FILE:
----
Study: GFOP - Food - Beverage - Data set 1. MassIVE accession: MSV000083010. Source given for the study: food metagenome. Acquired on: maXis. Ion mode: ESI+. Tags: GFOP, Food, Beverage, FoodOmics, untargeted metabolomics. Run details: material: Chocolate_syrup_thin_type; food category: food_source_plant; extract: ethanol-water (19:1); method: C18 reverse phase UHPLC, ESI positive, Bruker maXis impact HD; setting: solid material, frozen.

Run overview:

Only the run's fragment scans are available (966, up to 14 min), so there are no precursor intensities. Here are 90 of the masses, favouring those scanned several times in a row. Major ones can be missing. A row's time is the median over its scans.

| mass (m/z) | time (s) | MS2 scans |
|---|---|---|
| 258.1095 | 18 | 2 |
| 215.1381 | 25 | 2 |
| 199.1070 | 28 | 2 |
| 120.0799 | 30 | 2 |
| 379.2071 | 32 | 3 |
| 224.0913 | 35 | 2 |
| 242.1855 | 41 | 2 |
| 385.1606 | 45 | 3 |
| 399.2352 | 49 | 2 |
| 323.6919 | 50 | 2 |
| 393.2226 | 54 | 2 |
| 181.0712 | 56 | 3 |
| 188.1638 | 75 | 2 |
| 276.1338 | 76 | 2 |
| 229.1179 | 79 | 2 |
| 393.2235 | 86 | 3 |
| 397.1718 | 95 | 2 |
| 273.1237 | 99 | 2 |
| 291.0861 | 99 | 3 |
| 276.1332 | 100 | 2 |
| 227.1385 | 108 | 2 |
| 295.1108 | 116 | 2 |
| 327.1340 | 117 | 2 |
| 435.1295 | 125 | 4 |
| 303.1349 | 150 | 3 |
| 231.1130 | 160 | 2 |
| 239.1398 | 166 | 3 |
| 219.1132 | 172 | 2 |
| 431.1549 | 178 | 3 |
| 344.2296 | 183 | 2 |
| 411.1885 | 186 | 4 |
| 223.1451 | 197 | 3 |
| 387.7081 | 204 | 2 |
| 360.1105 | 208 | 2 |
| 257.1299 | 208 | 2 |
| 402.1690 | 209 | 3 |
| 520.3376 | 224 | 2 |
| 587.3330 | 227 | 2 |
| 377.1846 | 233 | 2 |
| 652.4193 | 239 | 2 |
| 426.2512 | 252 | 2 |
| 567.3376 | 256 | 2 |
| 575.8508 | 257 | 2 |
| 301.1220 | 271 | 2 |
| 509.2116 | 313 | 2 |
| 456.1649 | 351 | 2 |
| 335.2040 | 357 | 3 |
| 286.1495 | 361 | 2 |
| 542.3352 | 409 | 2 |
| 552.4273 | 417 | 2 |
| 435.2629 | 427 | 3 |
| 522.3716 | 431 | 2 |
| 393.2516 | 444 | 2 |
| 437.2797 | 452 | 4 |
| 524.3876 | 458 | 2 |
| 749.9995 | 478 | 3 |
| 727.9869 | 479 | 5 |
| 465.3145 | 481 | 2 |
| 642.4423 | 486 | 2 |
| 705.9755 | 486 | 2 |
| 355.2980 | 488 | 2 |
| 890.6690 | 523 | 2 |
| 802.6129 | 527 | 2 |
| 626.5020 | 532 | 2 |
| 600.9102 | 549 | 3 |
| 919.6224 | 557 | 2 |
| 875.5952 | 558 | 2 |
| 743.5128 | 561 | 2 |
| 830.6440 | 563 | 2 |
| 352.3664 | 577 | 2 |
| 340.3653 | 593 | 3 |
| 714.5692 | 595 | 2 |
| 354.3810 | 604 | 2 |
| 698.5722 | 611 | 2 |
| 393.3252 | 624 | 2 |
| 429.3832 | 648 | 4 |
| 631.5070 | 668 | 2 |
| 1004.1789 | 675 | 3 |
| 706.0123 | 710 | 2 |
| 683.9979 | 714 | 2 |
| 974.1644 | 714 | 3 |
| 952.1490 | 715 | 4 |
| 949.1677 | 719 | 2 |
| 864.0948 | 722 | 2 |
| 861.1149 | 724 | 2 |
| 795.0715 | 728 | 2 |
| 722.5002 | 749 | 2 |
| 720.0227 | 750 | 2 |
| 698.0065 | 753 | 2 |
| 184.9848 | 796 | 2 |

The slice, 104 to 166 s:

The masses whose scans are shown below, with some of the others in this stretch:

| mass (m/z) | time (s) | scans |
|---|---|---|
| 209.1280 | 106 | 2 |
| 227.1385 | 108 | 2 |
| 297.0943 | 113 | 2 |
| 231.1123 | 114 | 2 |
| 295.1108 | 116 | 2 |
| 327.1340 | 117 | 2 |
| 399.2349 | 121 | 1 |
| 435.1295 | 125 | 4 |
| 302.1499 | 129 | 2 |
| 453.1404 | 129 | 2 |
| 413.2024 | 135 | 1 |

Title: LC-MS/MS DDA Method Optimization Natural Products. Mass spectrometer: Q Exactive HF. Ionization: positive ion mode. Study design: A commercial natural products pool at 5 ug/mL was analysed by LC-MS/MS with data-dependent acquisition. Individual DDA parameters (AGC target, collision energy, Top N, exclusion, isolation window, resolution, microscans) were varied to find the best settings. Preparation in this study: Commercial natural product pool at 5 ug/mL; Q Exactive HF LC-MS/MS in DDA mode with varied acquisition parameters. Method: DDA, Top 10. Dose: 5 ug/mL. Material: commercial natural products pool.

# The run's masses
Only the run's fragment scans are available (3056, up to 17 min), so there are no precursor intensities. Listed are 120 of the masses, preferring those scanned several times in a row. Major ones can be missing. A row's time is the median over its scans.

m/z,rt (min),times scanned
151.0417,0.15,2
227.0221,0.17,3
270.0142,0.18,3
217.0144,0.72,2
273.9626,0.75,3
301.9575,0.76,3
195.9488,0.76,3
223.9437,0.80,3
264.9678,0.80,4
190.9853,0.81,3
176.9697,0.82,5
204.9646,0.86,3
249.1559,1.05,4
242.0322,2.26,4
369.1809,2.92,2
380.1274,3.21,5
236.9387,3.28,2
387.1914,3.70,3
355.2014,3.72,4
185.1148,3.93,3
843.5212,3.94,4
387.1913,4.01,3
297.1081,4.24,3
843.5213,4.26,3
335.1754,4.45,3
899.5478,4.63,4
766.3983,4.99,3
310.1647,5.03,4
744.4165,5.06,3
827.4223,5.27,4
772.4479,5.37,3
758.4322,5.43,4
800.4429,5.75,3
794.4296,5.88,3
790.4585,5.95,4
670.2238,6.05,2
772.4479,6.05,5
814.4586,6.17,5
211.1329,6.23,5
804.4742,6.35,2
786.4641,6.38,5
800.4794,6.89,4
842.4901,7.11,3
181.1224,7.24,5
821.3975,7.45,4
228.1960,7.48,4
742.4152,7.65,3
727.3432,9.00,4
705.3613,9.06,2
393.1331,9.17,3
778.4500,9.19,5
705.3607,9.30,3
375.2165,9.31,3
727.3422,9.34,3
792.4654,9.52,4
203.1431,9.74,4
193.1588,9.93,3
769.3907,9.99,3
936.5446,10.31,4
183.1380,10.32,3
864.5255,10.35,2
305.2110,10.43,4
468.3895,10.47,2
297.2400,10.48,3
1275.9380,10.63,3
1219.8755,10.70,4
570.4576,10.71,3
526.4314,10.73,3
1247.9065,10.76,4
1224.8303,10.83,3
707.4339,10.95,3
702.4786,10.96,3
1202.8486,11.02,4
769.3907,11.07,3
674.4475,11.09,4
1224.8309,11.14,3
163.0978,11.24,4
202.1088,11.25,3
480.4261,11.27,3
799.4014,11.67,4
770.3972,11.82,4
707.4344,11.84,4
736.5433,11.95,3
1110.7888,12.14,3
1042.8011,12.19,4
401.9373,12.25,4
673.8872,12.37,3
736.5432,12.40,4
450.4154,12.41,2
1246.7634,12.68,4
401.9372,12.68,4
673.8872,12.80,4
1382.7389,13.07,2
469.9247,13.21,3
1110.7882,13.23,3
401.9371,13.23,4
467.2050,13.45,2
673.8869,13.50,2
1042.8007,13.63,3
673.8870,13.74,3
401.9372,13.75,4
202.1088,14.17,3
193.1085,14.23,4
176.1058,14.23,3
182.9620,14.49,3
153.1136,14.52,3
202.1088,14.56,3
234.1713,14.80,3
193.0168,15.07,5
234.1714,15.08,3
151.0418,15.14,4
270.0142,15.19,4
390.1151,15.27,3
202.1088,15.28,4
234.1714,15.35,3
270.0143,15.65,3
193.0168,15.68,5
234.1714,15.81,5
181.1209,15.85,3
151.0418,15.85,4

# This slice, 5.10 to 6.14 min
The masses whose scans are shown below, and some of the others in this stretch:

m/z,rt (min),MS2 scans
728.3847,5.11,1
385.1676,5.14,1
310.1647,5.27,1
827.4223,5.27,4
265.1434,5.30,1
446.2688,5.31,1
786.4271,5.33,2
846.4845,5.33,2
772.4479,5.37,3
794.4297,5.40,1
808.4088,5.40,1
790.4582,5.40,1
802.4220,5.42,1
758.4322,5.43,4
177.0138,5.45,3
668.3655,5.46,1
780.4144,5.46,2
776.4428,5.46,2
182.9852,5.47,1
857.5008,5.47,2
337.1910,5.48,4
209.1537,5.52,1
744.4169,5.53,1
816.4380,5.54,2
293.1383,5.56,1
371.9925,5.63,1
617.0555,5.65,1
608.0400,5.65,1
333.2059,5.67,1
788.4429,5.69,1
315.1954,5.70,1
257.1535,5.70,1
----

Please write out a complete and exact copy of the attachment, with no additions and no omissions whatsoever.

Study: GFOP - Food - Beverage - Data set 1. MassIVE accession: MSV000083010. Source given for the study: food metagenome. Acquired on: maXis. Ion mode: ESI+. Tags: GFOP, Food, Beverage, FoodOmics, untargeted metabolomics. Run details: material: Chocolate_syrup_thin_type; food category: food_source_plant; extract: ethanol-water (19:1); method: C18 reverse phase UHPLC, ESI positive, Bruker maXis impact HD; setting: solid material, frozen.

Run overview:

Only the run's fragment scans are available (966, up to 14 min), so there are no precursor intensities. Here are 90 of the masses, favouring those scanned several times in a row. Major ones can be missing. A row's time is the median over its scans.

| mass (m/z) | time (s) | MS2 scans |
|---|---|---|
| 258.1095 | 18 | 2 |
| 215.1381 | 25 | 2 |
| 199.1070 | 28 | 2 |
| 120.0799 | 30 | 2 |
| 379.2071 | 32 | 3 |
| 224.0913 | 35 | 2 |
| 242.1855 | 41 | 2 |
| 385.1606 | 45 | 3 |
| 399.2352 | 49 | 2 |
| 323.6919 | 50 | 2 |
| 393.2226 | 54 | 2 |
| 181.0712 | 56 | 3 |
| 188.1638 | 75 | 2 |
| 276.1338 | 76 | 2 |
| 229.1179 | 79 | 2 |
| 393.2235 | 86 | 3 |
| 397.1718 | 95 | 2 |
| 273.1237 | 99 | 2 |
| 291.0861 | 99 | 3 |
| 276.1332 | 100 | 2 |
| 227.1385 | 108 | 2 |
| 295.1108 | 116 | 2 |
| 327.1340 | 117 | 2 |
| 435.1295 | 125 | 4 |
| 303.1349 | 150 | 3 |
| 231.1130 | 160 | 2 |
| 239.1398 | 166 | 3 |
| 219.1132 | 172 | 2 |
| 431.1549 | 178 | 3 |
| 344.2296 | 183 | 2 |
| 411.1885 | 186 | 4 |
| 223.1451 | 197 | 3 |
| 387.7081 | 204 | 2 |
| 360.1105 | 208 | 2 |
| 257.1299 | 208 | 2 |
| 402.1690 | 209 | 3 |
| 520.3376 | 224 | 2 |
| 587.3330 | 227 | 2 |
| 377.1846 | 233 | 2 |
| 652.4193 | 239 | 2 |
| 426.2512 | 252 | 2 |
| 567.3376 | 256 | 2 |
| 575.8508 | 257 | 2 |
| 301.1220 | 271 | 2 |
| 509.2116 | 313 | 2 |
| 456.1649 | 351 | 2 |
| 335.2040 | 357 | 3 |
| 286.1495 | 361 | 2 |
| 542.3352 | 409 | 2 |
| 552.4273 | 417 | 2 |
| 435.2629 | 427 | 3 |
| 522.3716 | 431 | 2 |
| 393.2516 | 444 | 2 |
| 437.2797 | 452 | 4 |
| 524.3876 | 458 | 2 |
| 749.9995 | 478 | 3 |
| 727.9869 | 479 | 5 |
| 465.3145 | 481 | 2 |
| 642.4423 | 486 | 2 |
| 705.9755 | 486 | 2 |
| 355.2980 | 488 | 2 |
| 890.6690 | 523 | 2 |
| 802.6129 | 527 | 2 |
| 626.5020 | 532 | 2 |
| 600.9102 | 549 | 3 |
| 919.6224 | 557 | 2 |
| 875.5952 | 558 | 2 |
| 743.5128 | 561 | 2 |
| 830.6440 | 563 | 2 |
| 352.3664 | 577 | 2 |
| 340.3653 | 593 | 3 |
| 714.5692 | 595 | 2 |
| 354.3810 | 604 | 2 |
| 698.5722 | 611 | 2 |
| 393.3252 | 624 | 2 |
| 429.3832 | 648 | 4 |
| 631.5070 | 668 | 2 |
| 1004.1789 | 675 | 3 |
| 706.0123 | 710 | 2 |
| 683.9979 | 714 | 2 |
| 974.1644 | 714 | 3 |
| 952.1490 | 715 | 4 |
| 949.1677 | 719 | 2 |
| 864.0948 | 722 | 2 |
| 861.1149 | 724 | 2 |
| 795.0715 | 728 | 2 |
| 722.5002 | 749 | 2 |
| 720.0227 | 750 | 2 |
| 698.0065 | 753 | 2 |
| 184.9848 | 796 | 2 |

The slice, 104 to 166 s:

The masses whose scans are shown below, with some of the others in this stretch:

| mass (m/z) | time (s) | scans |
|---|---|---|
| 209.1280 | 106 | 2 |
| 227.1385 | 108 | 2 |
| 297.0943 | 113 | 2 |
| 231.1123 | 114 | 2 |
| 295.1108 | 116 | 2 |
| 327.1340 | 117 | 2 |
| 399.2349 | 121 | 1 |
| 435.1295 | 125 | 4 |
| 302.1499 | 129 | 2 |
| 453.1404 | 129 | 2 |
| 413.2024 | 135 | 1 |

Title: LC-MS/MS DDA Method Optimization Natural Products. Mass spectrometer: Q Exactive HF. Ionization: positive ion mode. Study design: A commercial natural products pool at 5 ug/mL was analysed by LC-MS/MS with data-dependent acquisition. Individual DDA parameters (AGC target, collision energy, Top N, exclusion, isolation window, resolution, microscans) were varied to find the best settings. Preparation in this study: Commercial natural product pool at 5 ug/mL; Q Exactive HF LC-MS/MS in DDA mode with varied acquisition parameters. Method: DDA, Top 10. Dose: 5 ug/mL. Material: commercial natural products pool.

# The run's masses
Only the run's fragment scans are available (3056, up to 17 min), so there are no precursor intensities. Listed are 120 of the masses, preferring those scanned several times in a row. Major ones can be missing. A row's time is the median over its scans.

m/z,rt (min),times scanned
151.0417,0.15,2
227.0221,0.17,3
270.0142,0.18,3
217.0144,0.72,2
273.9626,0.75,3
301.9575,0.76,3
195.9488,0.76,3
223.9437,0.80,3
264.9678,0.80,4
190.9853,0.81,3
176.9697,0.82,5
204.9646,0.86,3
249.1559,1.05,4
242.0322,2.26,4
369.1809,2.92,2
380.1274,3.21,5
236.9387,3.28,2
387.1914,3.70,3
355.2014,3.72,4
185.1148,3.93,3
843.5212,3.94,4
387.1913,4.01,3
297.1081,4.24,3
843.5213,4.26,3
335.1754,4.45,3
899.5478,4.63,4
766.3983,4.99,3
310.1647,5.03,4
744.4165,5.06,3
827.4223,5.27,4
772.4479,5.37,3
758.4322,5.43,4
800.4429,5.75,3
794.4296,5.88,3
790.4585,5.95,4
670.2238,6.05,2
772.4479,6.05,5
814.4586,6.17,5
211.1329,6.23,5
804.4742,6.35,2
786.4641,6.38,5
800.4794,6.89,4
842.4901,7.11,3
181.1224,7.24,5
821.3975,7.45,4
228.1960,7.48,4
742.4152,7.65,3
727.3432,9.00,4
705.3613,9.06,2
393.1331,9.17,3
778.4500,9.19,5
705.3607,9.30,3
375.2165,9.31,3
727.3422,9.34,3
792.4654,9.52,4
203.1431,9.74,4
193.1588,9.93,3
769.3907,9.99,3
936.5446,10.31,4
183.1380,10.32,3
864.5255,10.35,2
305.2110,10.43,4
468.3895,10.47,2
297.2400,10.48,3
1275.9380,10.63,3
1219.8755,10.70,4
570.4576,10.71,3
526.4314,10.73,3
1247.9065,10.76,4
1224.8303,10.83,3
707.4339,10.95,3
702.4786,10.96,3
1202.8486,11.02,4
769.3907,11.07,3
674.4475,11.09,4
1224.8309,11.14,3
163.0978,11.24,4
202.1088,11.25,3
480.4261,11.27,3
799.4014,11.67,4
770.3972,11.82,4
707.4344,11.84,4
736.5433,11.95,3
1110.7888,12.14,3
1042.8011,12.19,4
401.9373,12.25,4
673.8872,12.37,3
736.5432,12.40,4
450.4154,12.41,2
1246.7634,12.68,4
401.9372,12.68,4
673.8872,12.80,4
1382.7389,13.07,2
469.9247,13.21,3
1110.7882,13.23,3
401.9371,13.23,4
467.2050,13.45,2
673.8869,13.50,2
1042.8007,13.63,3
673.8870,13.74,3
401.9372,13.75,4
202.1088,14.17,3
193.1085,14.23,4
176.1058,14.23,3
182.9620,14.49,3
153.1136,14.52,3
202.1088,14.56,3
234.1713,14.80,3
193.0168,15.07,5
234.1714,15.08,3
151.0418,15.14,4
270.0142,15.19,4
390.1151,15.27,3
202.1088,15.28,4
234.1714,15.35,3
270.0143,15.65,3
193.0168,15.68,5
234.1714,15.81,5
181.1209,15.85,3
151.0418,15.85,4

# This slice, 5.10 to 6.14 min
The masses whose scans are shown below, and some of the others in this stretch:

m/z,rt (min),MS2 scans
728.3847,5.11,1
385.1676,5.14,1
310.1647,5.27,1
827.4223,5.27,4
265.1434,5.30,1
446.2688,5.31,1
786.4271,5.33,2
846.4845,5.33,2
772.4479,5.37,3
794.4297,5.40,1
808.4088,5.40,1
790.4582,5.40,1
802.4220,5.42,1
758.4322,5.43,4
177.0138,5.45,3
668.3655,5.46,1
780.4144,5.46,2
776.4428,5.46,2
182.9852,5.47,1
857.5008,5.47,2
337.1910,5.48,4
209.1537,5.52,1
744.4169,5.53,1
816.4380,5.54,2
293.1383,5.56,1
371.9925,5.63,1
617.0555,5.65,1
608.0400,5.65,1
333.2059,5.67,1
788.4429,5.69,1
315.1954,5.70,1
257.1535,5.70,1